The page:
"The prosecution of terrorists in Federal court is a powerful tool in our efforts to protect the Nation and must be among the options available to us," Obama wrote. "Any attempt to deprive the executive branch of that tool undermines our Nation's counterterrorism efforts and has the potential to harm our national security."
Obama also said that he would work to repeal the provisions and "mitigate their effects."
"Despite my strong objection to these provisions, which my Administration has consistently opposed, I have signed this Act because of the importance of authorizing appropriations for, among other things, our military activities in 2011," he went on. "Nevertheless, my Administration will work with the Congress to seek repeal of these restrictions, will seek to mitigate their effects, and will oppose any attempt to extend or expand them in the future."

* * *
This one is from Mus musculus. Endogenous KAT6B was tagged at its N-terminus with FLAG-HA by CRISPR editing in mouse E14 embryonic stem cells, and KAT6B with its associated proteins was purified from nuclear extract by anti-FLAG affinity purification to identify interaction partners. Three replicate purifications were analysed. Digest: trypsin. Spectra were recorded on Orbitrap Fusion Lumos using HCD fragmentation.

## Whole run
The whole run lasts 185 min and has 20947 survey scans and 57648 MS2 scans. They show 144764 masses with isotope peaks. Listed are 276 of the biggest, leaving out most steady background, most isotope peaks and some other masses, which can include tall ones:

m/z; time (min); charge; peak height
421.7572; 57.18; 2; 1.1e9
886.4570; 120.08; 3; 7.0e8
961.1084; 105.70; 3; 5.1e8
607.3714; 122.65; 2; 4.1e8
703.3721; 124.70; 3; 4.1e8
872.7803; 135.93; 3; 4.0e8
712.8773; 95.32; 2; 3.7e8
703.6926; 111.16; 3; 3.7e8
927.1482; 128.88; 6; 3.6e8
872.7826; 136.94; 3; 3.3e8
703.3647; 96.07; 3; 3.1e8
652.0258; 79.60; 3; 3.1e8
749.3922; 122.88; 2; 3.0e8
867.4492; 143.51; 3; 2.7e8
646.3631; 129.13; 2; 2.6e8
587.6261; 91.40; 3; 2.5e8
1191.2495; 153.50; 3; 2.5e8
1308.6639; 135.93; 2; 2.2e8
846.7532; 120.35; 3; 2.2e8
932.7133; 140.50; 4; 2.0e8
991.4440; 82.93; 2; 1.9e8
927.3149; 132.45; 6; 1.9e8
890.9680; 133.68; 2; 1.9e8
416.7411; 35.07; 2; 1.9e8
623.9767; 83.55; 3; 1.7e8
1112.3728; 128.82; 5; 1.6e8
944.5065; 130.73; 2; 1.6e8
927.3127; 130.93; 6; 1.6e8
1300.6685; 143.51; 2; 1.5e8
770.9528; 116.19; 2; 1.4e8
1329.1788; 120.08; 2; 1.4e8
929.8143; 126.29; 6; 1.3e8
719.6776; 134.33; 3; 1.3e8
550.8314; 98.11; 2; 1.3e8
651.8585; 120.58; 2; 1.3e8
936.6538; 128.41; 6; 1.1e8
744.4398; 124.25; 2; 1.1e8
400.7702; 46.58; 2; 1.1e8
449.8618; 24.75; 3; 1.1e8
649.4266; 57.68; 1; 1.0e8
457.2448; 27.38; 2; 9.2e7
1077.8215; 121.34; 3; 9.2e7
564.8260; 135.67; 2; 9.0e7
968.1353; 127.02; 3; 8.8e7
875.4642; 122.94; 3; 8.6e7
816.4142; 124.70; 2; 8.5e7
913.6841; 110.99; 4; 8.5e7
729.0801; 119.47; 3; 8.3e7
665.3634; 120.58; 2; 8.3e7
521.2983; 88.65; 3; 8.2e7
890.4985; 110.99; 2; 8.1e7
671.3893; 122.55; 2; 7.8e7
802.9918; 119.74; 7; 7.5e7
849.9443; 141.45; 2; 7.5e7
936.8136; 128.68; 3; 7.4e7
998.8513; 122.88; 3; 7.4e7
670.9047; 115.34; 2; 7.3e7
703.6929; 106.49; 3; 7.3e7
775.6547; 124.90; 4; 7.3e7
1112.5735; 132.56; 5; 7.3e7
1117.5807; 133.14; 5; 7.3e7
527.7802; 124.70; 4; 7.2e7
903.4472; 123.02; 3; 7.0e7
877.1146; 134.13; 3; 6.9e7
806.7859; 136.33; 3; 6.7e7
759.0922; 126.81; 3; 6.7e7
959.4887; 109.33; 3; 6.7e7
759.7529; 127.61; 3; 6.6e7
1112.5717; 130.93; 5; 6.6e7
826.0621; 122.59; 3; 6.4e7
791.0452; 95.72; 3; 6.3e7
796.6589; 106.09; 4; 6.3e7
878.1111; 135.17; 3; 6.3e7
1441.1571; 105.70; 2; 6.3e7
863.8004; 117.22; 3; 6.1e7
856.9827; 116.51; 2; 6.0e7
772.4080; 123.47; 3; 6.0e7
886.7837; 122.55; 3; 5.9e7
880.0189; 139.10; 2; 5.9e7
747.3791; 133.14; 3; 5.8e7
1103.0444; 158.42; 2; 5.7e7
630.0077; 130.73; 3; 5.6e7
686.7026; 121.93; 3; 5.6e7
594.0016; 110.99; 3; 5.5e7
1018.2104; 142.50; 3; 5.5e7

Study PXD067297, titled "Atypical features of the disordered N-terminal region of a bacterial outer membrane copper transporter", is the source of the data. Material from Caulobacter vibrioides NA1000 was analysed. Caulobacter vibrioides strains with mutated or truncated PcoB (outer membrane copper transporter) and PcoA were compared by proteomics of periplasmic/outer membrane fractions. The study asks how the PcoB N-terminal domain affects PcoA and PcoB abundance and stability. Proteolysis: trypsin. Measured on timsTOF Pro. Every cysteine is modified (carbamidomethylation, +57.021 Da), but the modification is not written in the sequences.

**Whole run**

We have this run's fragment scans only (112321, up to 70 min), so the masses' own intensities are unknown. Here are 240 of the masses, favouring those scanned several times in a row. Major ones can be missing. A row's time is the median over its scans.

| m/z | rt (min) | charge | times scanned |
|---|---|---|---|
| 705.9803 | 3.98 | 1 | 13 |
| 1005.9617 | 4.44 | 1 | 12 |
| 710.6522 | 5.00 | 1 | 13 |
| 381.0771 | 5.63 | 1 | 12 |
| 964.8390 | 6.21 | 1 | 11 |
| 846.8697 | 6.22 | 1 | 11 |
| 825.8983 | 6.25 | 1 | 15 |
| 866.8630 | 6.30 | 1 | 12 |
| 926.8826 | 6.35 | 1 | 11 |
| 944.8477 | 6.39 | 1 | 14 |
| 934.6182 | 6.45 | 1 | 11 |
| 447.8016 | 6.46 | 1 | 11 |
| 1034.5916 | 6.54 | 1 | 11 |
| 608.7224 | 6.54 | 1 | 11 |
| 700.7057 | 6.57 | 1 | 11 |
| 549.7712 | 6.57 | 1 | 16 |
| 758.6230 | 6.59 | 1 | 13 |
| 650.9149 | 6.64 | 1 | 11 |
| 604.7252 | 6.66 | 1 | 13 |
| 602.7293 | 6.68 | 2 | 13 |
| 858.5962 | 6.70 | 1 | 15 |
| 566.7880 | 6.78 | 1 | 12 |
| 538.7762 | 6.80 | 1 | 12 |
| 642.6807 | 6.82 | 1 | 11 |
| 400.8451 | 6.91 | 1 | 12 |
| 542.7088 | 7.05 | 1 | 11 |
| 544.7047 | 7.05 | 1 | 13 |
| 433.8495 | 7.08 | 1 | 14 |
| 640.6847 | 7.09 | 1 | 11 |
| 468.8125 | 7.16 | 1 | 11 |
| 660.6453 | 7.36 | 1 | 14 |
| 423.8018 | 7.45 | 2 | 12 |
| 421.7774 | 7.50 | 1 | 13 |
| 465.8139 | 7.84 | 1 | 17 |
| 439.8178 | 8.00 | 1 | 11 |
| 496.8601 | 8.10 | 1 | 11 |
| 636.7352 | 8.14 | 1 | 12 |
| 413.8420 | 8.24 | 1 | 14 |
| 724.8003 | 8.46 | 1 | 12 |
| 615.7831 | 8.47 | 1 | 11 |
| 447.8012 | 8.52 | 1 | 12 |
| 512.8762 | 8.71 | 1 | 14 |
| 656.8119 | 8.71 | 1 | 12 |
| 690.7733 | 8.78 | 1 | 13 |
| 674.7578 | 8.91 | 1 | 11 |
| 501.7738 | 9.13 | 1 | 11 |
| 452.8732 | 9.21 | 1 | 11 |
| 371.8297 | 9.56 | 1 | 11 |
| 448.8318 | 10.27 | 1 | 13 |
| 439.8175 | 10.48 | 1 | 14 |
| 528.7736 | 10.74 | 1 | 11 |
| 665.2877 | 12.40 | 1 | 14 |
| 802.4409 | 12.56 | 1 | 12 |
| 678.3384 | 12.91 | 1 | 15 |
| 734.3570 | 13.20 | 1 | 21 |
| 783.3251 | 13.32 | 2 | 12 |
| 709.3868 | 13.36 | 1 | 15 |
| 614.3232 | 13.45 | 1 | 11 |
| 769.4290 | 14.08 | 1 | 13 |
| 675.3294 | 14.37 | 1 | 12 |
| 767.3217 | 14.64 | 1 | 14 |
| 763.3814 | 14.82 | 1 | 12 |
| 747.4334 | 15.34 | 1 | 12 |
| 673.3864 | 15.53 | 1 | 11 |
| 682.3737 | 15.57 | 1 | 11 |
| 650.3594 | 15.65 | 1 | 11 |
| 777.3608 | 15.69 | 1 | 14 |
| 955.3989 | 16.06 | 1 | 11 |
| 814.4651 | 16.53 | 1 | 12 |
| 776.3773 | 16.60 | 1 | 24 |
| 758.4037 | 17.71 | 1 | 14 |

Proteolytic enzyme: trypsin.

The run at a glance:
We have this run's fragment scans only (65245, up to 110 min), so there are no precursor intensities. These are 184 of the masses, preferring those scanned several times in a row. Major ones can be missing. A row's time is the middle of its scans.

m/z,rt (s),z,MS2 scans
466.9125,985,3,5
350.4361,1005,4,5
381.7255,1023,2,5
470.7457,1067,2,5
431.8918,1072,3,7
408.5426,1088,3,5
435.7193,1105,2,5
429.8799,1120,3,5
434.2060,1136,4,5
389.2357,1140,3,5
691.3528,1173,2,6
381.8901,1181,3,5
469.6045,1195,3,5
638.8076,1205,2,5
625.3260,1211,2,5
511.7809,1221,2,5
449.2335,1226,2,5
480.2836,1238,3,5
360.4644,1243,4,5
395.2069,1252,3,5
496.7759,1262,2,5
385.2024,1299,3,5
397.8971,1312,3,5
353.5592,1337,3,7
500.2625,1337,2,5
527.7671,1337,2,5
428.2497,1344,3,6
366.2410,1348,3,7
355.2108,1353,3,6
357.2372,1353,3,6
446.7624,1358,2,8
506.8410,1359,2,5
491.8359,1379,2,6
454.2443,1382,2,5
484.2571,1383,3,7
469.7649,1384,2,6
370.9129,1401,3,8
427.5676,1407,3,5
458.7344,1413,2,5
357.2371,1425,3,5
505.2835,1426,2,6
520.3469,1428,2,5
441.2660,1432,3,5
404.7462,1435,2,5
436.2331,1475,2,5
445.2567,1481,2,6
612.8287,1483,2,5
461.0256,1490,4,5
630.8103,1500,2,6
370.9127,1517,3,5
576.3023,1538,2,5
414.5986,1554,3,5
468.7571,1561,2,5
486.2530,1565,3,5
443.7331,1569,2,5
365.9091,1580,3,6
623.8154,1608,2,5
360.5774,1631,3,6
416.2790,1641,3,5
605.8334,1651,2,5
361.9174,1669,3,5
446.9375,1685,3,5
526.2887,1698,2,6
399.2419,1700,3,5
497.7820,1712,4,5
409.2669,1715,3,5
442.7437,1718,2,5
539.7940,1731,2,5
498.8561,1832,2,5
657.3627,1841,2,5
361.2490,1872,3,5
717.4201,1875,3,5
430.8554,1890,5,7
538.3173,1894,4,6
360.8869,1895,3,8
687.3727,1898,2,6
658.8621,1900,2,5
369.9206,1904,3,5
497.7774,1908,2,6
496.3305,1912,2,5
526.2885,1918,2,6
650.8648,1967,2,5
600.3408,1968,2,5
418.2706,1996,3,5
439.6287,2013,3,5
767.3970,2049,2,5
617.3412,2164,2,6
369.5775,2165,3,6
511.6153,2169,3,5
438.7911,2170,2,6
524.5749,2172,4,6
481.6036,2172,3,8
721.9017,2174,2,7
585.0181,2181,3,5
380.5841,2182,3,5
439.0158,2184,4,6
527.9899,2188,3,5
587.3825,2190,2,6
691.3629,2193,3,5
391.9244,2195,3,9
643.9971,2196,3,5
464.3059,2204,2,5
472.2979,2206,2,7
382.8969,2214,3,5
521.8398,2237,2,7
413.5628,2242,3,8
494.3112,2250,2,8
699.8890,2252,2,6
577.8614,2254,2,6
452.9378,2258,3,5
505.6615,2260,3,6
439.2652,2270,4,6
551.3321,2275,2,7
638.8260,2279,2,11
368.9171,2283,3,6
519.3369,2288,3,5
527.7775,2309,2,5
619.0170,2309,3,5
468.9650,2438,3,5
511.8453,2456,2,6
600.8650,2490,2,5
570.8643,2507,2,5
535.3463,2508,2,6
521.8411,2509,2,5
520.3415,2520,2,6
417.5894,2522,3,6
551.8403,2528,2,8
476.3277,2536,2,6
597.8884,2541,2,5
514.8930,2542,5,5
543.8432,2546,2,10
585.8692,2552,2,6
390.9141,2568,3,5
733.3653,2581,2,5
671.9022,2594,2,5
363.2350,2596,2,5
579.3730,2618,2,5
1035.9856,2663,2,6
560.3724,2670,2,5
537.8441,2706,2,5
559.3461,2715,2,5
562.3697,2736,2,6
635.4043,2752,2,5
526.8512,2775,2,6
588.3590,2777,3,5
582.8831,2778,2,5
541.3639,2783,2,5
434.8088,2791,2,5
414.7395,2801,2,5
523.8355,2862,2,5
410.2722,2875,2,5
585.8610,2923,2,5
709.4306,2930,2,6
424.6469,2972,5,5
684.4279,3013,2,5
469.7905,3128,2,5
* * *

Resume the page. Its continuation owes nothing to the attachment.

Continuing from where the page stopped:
Former President George W. Bush used signing statements to effectively void parts of laws he didn't like. The Obama administration, however, says it plans to follow the new law.
"The President has made it clear that he's going to follow the statute," an administration official tells TPM. "He's made it clear -- as have our military commanders -- that closing Guantanamo is a national security imperative. We're continuing to review the provisions in the bill."
The transfer ban, championed by Republicans and inserted into an omnibus spending bill by Democrats, is opposed by civil rights groups like the ACLU.
In applauding Obama's condemnation of the ban, the ACLU suggests that the President could still use funds from other departments -- such as the Justice Department or the Department of Homeland Security -- to transfer prisoners.
The White House would not comment on such a move.